High trees and hedges

The right hedge can be an ideal garden boundary but the wrong hedge may cause problems. Find out what you can do if you think that a hedge on a garden boundary is too high.



The ‘high hedge’ legislation

In 2005, under Part 8 of the Anti-Social Behaviour Act, the Government introduced legislation to tackle the problems caused by ‘high hedges’. The legislation gives local authorities the power to exercise control over high hedges by investigating complaints made by the public. 

The role of the Council is not to mediate or negotiate between the complainant and the hedge owner but to decide on whether the hedge is adversely affecting the complainant’s reasonable enjoyment of their property. In doing so, the Council must take account of all relevant factors and must strike a balance between the competing interests of the complainant and the hedge owner, as well as the interests of the wider community.

The Act requires people to have taken all reasonable steps to have settled their dispute for themselves before taking their complaint to the local authority.

What is a high hedge?

A ‘high hedge’ is defined as a line of two or more evergreen or semi-evergreen trees or shrubs that rise to a height of two metres or more above ground level and which form a barrier to light or access.

In making a complaint, the complainant must show to the Council that:

  • the problem with the hedge is related to its height; and
  • it is adversely affecting the reasonable enjoyment of their own property

The latter point could include obstruction of daylight and sunlight, jointly or as separate issues, as well as a potential loss of view or outlook. In addition, a complaint can made under the Act where a neighbouring hedge makes the complainant’s garden feel claustrophobic. Impact on growing plants may also be a consideration, provided that the damage is attributable to the height of the offending hedge.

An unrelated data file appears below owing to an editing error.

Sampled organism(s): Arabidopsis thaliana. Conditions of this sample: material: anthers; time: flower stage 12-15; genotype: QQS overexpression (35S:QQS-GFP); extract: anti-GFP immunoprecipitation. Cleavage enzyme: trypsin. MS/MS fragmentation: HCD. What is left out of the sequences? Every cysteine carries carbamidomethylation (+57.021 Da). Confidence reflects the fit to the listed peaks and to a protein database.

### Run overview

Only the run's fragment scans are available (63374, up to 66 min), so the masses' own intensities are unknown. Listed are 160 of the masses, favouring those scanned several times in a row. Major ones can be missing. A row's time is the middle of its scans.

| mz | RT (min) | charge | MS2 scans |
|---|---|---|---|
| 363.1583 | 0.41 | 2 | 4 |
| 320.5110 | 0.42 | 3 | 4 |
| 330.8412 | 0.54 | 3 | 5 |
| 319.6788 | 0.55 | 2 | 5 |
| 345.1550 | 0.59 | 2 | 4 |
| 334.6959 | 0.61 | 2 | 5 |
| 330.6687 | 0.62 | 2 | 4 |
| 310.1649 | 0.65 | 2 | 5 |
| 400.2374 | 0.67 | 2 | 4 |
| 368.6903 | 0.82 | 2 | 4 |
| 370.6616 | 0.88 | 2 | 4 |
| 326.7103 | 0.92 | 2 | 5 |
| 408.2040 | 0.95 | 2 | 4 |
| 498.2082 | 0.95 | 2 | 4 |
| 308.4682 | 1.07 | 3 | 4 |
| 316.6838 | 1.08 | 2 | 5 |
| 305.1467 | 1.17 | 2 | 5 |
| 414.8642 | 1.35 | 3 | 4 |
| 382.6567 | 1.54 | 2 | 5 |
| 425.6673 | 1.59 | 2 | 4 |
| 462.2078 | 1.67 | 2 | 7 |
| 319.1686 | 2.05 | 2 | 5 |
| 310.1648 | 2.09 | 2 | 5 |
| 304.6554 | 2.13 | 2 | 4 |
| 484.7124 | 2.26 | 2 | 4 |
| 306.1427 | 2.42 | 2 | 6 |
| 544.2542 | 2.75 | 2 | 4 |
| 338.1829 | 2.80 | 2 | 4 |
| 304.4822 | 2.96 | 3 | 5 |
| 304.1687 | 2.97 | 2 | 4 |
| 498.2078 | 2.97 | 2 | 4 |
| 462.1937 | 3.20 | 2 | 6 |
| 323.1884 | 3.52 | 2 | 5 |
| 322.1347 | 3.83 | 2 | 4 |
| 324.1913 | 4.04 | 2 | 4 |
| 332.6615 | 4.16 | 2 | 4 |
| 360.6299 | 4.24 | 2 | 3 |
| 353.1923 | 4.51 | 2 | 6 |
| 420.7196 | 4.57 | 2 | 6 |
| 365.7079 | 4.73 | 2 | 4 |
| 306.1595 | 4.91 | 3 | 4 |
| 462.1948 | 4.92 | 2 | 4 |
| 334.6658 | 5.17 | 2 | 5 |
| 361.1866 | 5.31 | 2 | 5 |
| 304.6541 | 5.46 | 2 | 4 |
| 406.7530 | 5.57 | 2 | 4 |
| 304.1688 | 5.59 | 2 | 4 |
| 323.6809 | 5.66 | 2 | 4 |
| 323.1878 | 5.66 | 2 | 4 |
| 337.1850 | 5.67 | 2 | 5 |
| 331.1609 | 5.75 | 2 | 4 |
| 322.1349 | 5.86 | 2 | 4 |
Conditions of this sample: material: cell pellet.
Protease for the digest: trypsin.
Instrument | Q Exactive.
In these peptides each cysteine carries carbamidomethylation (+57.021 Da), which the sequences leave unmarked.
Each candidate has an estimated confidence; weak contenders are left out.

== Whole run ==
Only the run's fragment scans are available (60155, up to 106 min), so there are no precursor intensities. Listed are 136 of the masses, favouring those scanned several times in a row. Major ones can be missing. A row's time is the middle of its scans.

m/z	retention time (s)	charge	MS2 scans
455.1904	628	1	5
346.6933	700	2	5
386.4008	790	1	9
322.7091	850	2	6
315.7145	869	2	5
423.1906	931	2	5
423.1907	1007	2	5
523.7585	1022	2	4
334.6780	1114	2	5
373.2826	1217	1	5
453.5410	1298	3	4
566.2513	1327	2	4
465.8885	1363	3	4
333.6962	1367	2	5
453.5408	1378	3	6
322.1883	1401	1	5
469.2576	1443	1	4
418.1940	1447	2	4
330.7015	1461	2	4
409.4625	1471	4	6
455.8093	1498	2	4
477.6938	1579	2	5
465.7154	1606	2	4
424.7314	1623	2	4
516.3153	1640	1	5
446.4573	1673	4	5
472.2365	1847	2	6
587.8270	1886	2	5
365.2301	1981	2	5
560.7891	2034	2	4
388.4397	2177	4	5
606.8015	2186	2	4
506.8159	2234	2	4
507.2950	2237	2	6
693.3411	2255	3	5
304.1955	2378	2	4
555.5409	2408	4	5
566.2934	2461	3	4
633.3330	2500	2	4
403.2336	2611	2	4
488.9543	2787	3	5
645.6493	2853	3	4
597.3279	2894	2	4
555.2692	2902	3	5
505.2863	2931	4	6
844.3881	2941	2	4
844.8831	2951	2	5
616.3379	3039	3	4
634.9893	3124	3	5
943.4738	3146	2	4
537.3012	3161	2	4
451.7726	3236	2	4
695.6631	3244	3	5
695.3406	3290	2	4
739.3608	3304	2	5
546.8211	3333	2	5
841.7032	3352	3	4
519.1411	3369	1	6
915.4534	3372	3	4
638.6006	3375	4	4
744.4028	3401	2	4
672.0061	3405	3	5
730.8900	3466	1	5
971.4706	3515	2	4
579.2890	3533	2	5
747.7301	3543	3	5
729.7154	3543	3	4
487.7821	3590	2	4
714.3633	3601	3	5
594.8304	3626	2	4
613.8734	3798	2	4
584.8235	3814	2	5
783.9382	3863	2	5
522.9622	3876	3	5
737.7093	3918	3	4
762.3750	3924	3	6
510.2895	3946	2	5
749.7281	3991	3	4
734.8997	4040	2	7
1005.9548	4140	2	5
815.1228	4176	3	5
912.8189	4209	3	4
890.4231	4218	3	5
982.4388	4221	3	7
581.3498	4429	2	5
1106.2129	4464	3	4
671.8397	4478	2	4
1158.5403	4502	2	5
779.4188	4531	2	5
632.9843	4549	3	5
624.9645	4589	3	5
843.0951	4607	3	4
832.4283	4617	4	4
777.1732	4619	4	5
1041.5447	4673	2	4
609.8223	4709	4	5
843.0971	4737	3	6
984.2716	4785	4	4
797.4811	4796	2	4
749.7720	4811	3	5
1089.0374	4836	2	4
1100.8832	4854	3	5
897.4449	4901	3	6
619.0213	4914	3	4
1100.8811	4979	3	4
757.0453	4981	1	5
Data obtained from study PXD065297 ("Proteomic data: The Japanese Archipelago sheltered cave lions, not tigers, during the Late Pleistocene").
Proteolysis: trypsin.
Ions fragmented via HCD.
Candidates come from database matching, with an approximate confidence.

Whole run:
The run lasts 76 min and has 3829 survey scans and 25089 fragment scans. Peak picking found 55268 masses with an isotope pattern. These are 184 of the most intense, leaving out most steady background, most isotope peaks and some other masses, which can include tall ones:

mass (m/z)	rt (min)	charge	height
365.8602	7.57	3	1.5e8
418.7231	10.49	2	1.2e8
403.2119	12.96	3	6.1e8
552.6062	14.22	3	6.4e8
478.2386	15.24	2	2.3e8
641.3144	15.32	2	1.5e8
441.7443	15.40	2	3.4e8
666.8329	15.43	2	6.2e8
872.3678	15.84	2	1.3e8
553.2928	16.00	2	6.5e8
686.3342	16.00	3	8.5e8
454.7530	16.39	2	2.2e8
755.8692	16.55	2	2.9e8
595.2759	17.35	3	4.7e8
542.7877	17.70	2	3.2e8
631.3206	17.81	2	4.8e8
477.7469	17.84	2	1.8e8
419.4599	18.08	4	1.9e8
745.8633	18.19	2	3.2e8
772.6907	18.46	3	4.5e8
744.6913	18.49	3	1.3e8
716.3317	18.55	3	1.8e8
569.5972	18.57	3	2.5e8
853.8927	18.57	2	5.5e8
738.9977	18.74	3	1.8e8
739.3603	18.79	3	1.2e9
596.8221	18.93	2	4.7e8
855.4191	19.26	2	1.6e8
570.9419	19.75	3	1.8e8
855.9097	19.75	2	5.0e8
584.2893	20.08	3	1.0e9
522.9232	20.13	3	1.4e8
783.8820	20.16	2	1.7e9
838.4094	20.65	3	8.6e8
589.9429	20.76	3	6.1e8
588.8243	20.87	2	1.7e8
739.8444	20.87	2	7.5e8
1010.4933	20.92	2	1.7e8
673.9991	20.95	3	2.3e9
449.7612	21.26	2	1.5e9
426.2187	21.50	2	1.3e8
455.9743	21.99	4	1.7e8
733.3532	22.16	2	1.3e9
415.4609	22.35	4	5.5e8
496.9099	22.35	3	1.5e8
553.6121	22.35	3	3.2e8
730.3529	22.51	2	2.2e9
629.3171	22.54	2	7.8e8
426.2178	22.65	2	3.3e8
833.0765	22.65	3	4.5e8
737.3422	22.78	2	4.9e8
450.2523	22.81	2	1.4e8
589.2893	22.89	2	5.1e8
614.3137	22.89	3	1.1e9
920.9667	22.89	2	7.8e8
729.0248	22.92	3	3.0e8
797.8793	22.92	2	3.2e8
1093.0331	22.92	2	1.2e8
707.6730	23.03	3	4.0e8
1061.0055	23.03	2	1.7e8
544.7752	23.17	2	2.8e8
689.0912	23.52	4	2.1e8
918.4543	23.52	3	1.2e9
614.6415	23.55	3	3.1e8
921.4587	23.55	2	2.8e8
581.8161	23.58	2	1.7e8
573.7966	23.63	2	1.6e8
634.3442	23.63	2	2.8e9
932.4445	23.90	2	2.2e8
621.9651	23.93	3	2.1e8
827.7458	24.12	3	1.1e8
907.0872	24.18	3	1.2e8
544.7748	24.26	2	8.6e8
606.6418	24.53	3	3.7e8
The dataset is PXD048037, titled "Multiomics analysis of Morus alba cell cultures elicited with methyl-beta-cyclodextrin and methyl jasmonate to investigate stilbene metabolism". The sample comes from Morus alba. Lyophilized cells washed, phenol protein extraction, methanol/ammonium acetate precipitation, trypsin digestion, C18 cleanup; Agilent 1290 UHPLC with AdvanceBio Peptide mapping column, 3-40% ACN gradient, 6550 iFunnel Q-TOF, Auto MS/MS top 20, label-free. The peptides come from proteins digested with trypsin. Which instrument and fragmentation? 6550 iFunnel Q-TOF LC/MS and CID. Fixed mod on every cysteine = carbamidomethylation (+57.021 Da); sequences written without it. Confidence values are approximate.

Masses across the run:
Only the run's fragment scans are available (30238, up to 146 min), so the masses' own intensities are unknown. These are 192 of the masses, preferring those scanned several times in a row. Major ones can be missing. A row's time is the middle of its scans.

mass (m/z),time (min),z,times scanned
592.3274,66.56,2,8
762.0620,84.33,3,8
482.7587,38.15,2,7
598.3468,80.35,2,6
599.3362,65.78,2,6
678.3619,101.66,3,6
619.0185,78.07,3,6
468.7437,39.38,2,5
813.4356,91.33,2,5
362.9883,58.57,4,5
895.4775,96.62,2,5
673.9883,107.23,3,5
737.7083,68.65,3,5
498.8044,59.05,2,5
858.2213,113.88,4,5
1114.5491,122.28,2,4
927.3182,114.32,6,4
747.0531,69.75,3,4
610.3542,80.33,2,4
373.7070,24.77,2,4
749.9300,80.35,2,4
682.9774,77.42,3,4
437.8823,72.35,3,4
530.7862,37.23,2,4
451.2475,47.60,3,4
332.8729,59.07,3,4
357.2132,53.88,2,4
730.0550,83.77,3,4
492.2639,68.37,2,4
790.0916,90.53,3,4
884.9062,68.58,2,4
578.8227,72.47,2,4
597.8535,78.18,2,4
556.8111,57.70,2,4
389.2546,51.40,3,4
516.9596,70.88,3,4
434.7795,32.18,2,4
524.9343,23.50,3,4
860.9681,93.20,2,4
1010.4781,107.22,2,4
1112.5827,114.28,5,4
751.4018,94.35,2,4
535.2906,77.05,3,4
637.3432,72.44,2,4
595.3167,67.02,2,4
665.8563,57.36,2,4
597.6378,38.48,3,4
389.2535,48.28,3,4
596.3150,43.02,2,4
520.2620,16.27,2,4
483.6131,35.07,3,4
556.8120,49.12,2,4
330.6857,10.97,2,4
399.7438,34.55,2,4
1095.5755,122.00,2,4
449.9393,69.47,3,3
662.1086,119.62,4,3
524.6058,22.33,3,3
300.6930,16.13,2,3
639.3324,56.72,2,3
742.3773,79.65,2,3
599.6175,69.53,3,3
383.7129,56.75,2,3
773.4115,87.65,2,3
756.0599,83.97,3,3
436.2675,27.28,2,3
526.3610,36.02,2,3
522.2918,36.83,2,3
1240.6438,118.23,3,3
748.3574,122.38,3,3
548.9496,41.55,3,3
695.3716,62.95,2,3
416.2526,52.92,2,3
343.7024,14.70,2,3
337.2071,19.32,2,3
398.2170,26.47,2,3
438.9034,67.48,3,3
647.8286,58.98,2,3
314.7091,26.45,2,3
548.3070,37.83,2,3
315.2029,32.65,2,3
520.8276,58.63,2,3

Under the legislation, the following factors are not relevant to a high hedge complaint:

  • fears the hedge may break or fall
  • that the height of the hedge has led to health problems
  • that other hedges in the area are maintained at a lower height
  • that the hedge was there before the affected property was built or before the complainant moved into it
  • the roots of the hedge are affecting neighbouring land or property

What action may be taken?

Formal action by the Council could require the owner of the hedge to reduce its height to a maximum of two metres. The Council cannot request for the hedge to be completely removed. 

The Council may, however, decide the hedge is not affecting the reasonable enjoyment of the complainant's property and action is not required.

Whatever the outcome of the investigation, both the complainant and hedge owner have a right of appeal against the Council's decision. There is a separate leaflet concerning appeals entitled 'High Hedges - appealing against the Council's decision'. There is no charge for an appeal. 

What is the cost?

There is a fee payable to the Council if you make a formal complaint. The fee is currently £211 and relates to the costs the Council incurs when carrying out the formal investigation and any formal action in relation to the complaint. The fee, payable once the Council has determined to accept the complaint, must be paid in full prior to any further action being taken. The fee is non-returnable regardless of the outcome.

Does the Council have to act on my complaint?

The Council may decline to investigate a complaint where it considers that the complainant has not taken sufficient steps to resolve the matter themselves.

Helpful information

The Government's Department for Communities and Local Government (DCLG) provides guidance on how you can agree a solution about problem high hedges. Information on how to assess light restriction is also available on the DCLG website.

Before making a complaint, you are advised to read the following Government leaflets;

How do I submit a complaint?

Anyone wishing to make a complaint to the Council must complete the complaint form, together with required enclosures and submit this via post or email. The Council will require evidence to show that the owner/occupier of the land in question has been forewarned by the complainant that the failure to negotiate a solution would lead to the matter being referred to the Council.  A copy of the complaint form should also be sent to the owner/occupier of the hedge at the same time it is sent to the Council. 

The complaint form and enclosures should be returned to the Planning Department, Broxbourne Borough Council, Borough Offices, Bishops' College, Churchgate, Cheshunt, Hertfordshire, EN8 9XQ. Alternatively this can be submitted via email planning@broxbourne.gov.uk.